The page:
Next up, we have Damien Boey at Credit Suisse on asset markets:
Overnight, Fed Chair Powell let slip his view that low inflation is “transitory”. He also suggested that he is not too concerned about asset price bubbles. Investors took this as a signal that the Fed is not about to ease just yet, and may even still be thinking about rate hikes (notwithstanding the official pause stance).
This is a big deal. In our recent article, we suggested that central bankers are now using volatility cuts, rather than rate cuts or balance sheet adjustments, as their policy instrument of choice. The advantage of this approach (if credible), is that the perverse tightening effects of rate cuts or asset purchases on savers can be avoided. But the disadvantage is that it is hard to maintain sufficient credibility to deliver long lasting volatility cuts.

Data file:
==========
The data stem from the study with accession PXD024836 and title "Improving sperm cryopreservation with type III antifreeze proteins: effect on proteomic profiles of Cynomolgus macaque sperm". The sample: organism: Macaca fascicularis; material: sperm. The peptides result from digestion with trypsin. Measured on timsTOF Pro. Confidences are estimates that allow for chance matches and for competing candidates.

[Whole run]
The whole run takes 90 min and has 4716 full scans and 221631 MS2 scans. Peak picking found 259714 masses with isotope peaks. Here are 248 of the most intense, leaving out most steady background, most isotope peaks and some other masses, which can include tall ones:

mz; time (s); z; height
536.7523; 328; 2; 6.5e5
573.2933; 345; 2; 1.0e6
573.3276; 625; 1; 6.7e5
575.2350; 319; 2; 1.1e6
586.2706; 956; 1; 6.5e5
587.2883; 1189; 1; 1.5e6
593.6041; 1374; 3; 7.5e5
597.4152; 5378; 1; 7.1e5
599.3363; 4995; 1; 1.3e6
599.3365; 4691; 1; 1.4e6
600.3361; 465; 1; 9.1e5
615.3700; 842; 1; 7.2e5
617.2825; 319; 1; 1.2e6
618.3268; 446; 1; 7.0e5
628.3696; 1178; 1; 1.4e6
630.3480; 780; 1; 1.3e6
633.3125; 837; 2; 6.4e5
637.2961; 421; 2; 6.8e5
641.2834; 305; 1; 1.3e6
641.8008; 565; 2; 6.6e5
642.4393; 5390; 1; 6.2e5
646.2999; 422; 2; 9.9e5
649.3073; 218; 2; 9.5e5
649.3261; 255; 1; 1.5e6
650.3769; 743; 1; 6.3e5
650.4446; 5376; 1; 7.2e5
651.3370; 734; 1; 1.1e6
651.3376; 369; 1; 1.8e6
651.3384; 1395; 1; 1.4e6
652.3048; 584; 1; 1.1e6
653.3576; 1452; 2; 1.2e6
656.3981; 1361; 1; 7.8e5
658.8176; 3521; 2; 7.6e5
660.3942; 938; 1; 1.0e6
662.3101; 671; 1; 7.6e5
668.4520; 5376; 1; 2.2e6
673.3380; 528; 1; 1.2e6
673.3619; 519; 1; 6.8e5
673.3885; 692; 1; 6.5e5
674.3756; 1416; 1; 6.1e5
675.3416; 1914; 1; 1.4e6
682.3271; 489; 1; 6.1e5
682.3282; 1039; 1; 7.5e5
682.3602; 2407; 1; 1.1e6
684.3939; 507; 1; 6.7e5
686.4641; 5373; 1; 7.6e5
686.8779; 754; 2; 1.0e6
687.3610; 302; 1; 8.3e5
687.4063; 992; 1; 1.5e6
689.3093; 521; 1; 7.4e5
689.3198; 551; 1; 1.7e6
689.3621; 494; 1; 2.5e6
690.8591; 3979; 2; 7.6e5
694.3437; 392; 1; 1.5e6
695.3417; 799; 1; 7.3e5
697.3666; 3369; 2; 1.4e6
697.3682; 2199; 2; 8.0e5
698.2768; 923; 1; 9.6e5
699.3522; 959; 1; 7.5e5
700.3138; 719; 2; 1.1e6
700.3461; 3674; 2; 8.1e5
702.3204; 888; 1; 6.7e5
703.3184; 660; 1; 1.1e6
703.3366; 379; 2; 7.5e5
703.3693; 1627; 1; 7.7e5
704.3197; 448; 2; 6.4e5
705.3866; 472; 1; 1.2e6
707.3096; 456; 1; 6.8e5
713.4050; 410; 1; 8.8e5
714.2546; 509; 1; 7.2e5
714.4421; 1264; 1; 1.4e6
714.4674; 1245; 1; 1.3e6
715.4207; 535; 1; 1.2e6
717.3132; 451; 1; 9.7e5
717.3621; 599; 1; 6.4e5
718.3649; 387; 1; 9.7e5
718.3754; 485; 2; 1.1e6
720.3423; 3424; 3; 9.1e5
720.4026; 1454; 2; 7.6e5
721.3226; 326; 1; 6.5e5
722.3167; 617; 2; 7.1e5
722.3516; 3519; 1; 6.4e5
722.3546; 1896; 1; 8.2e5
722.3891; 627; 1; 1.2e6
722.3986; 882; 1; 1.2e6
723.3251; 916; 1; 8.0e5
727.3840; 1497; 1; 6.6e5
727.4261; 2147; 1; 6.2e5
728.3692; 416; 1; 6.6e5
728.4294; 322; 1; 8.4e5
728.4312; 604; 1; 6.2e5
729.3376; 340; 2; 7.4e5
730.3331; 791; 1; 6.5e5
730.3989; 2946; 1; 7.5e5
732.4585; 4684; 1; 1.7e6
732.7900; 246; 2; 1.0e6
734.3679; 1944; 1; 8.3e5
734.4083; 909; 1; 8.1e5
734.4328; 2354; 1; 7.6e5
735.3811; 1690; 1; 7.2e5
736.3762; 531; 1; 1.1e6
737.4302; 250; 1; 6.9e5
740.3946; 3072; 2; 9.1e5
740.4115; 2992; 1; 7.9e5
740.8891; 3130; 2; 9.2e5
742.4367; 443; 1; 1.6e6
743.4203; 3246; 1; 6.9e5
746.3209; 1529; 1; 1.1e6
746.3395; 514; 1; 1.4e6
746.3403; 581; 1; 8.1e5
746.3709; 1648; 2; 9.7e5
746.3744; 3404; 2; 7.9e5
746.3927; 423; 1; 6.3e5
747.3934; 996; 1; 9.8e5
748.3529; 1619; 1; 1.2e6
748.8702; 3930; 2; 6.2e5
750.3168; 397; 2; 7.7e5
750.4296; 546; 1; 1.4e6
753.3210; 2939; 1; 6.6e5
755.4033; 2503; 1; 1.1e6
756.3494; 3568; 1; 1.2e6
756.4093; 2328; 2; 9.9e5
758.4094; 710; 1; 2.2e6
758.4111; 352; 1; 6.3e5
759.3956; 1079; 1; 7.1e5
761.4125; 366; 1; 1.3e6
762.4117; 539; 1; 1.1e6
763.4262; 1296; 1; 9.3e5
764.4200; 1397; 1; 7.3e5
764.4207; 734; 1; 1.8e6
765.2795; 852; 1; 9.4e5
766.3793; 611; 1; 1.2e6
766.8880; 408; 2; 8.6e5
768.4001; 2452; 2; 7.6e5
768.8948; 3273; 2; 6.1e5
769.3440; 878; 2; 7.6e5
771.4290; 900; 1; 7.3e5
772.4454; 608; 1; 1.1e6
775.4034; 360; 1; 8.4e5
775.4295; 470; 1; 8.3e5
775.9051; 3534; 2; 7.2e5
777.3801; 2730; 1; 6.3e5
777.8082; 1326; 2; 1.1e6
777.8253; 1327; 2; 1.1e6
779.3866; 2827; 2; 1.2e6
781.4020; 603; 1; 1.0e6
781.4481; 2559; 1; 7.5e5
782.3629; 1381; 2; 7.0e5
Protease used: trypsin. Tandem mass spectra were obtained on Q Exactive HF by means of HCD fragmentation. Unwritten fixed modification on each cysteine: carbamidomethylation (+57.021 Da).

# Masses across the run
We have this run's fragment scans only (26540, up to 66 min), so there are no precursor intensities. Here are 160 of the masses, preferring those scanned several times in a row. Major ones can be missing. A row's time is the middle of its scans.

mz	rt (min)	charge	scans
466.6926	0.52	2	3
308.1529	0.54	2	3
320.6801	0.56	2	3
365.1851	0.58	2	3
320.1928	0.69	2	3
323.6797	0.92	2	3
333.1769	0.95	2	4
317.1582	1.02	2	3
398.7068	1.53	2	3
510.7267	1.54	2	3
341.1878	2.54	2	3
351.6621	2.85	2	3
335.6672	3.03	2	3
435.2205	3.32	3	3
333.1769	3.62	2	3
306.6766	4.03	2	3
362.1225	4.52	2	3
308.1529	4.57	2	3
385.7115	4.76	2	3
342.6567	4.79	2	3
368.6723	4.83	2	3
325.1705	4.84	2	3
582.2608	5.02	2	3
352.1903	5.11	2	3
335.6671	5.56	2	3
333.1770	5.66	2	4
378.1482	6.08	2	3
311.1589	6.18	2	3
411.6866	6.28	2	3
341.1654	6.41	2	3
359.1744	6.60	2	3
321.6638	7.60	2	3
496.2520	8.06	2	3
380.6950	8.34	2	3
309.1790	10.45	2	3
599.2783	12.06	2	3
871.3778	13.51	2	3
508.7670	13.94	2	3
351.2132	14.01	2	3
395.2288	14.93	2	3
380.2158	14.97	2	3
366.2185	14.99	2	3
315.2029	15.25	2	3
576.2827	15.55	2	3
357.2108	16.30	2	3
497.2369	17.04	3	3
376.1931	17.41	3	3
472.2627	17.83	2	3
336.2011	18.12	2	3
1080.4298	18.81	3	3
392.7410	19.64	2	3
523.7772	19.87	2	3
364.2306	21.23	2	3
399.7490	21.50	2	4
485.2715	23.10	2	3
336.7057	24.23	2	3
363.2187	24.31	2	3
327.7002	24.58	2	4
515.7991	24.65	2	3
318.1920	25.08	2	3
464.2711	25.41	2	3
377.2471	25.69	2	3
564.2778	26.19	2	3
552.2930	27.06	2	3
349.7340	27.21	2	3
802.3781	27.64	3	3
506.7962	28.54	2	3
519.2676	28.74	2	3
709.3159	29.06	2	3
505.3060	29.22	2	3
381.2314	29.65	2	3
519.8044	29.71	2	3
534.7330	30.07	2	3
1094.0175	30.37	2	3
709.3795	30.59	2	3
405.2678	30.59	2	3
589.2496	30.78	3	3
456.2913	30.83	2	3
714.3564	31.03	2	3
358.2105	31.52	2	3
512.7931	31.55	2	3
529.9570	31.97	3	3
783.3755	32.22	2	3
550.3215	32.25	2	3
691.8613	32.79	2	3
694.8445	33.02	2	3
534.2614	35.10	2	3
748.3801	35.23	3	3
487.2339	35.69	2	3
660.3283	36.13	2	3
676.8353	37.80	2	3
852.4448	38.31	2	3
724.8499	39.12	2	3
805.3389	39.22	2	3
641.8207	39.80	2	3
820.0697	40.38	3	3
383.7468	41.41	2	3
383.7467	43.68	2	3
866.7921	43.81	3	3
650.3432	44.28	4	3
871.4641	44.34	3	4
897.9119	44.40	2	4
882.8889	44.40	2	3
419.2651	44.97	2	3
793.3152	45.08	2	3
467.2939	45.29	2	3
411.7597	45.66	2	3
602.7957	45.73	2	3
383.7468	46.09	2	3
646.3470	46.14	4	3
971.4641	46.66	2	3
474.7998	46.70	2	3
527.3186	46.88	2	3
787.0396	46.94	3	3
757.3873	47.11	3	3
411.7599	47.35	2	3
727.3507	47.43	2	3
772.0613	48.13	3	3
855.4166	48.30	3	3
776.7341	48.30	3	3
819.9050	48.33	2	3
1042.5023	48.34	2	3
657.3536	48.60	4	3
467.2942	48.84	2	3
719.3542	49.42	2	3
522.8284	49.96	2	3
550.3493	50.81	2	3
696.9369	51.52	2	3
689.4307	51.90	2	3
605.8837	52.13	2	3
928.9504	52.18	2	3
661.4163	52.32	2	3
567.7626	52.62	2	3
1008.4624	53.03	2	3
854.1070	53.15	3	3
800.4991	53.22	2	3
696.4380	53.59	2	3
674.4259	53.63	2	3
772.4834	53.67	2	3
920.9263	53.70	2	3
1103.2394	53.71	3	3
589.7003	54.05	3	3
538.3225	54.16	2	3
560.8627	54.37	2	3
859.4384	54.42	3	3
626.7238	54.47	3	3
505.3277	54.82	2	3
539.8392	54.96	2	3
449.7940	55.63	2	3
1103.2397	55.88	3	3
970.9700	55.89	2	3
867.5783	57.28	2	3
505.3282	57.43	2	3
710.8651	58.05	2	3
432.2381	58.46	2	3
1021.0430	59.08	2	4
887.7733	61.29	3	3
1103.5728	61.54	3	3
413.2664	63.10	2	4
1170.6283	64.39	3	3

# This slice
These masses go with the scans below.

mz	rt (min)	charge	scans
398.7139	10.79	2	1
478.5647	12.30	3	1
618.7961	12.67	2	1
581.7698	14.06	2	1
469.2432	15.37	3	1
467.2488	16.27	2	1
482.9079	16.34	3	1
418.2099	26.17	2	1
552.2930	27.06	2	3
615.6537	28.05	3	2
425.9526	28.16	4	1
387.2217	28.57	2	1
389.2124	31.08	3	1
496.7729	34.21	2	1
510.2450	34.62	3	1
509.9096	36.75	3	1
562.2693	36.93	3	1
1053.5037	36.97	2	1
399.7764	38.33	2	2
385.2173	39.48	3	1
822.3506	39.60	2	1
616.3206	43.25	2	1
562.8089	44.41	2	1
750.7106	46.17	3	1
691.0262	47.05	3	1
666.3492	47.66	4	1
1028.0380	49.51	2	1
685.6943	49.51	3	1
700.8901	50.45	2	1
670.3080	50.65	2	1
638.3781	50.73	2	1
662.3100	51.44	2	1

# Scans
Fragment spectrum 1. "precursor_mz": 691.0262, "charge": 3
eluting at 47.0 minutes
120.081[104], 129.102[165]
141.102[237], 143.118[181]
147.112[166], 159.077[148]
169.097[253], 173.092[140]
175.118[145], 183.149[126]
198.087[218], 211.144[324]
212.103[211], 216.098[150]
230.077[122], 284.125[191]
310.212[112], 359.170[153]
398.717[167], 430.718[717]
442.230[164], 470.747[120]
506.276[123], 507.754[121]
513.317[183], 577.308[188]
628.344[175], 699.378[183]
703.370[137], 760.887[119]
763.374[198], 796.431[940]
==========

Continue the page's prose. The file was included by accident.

In this context, we are surprised by Powell’s comments, but not surprised by the market’s reaction. If the Fed is willing once again to test the limits of its credibility, undermining its put, investors will respond in a non-linear way, by chasing quality. But if it can remain true to the put, the put could non-linearly support value, notwithstanding stretched valuations across asset classes. The key is that we are negotiating the variance risk premia – as distinct from equity or term risk premia.
The good news is that we think that the Fed will take notice of volatility and address the slip. Also, we think that the Fed has built a sufficiently high variance risk premia over the past few months, to give it room to make some “mistakes” and subsequently correct them. But the Fed does need to repair the damage quite quickly.
I agree there is no need to panic.
He is also a former gold trader and economic commentator at The Sydney Morning Herald, The Age, the ABC and Business Spectator. He is the co-author of The Great Crash of 2008 with Ross Garnaut and was the editor of the second Garnaut Climate Change Review.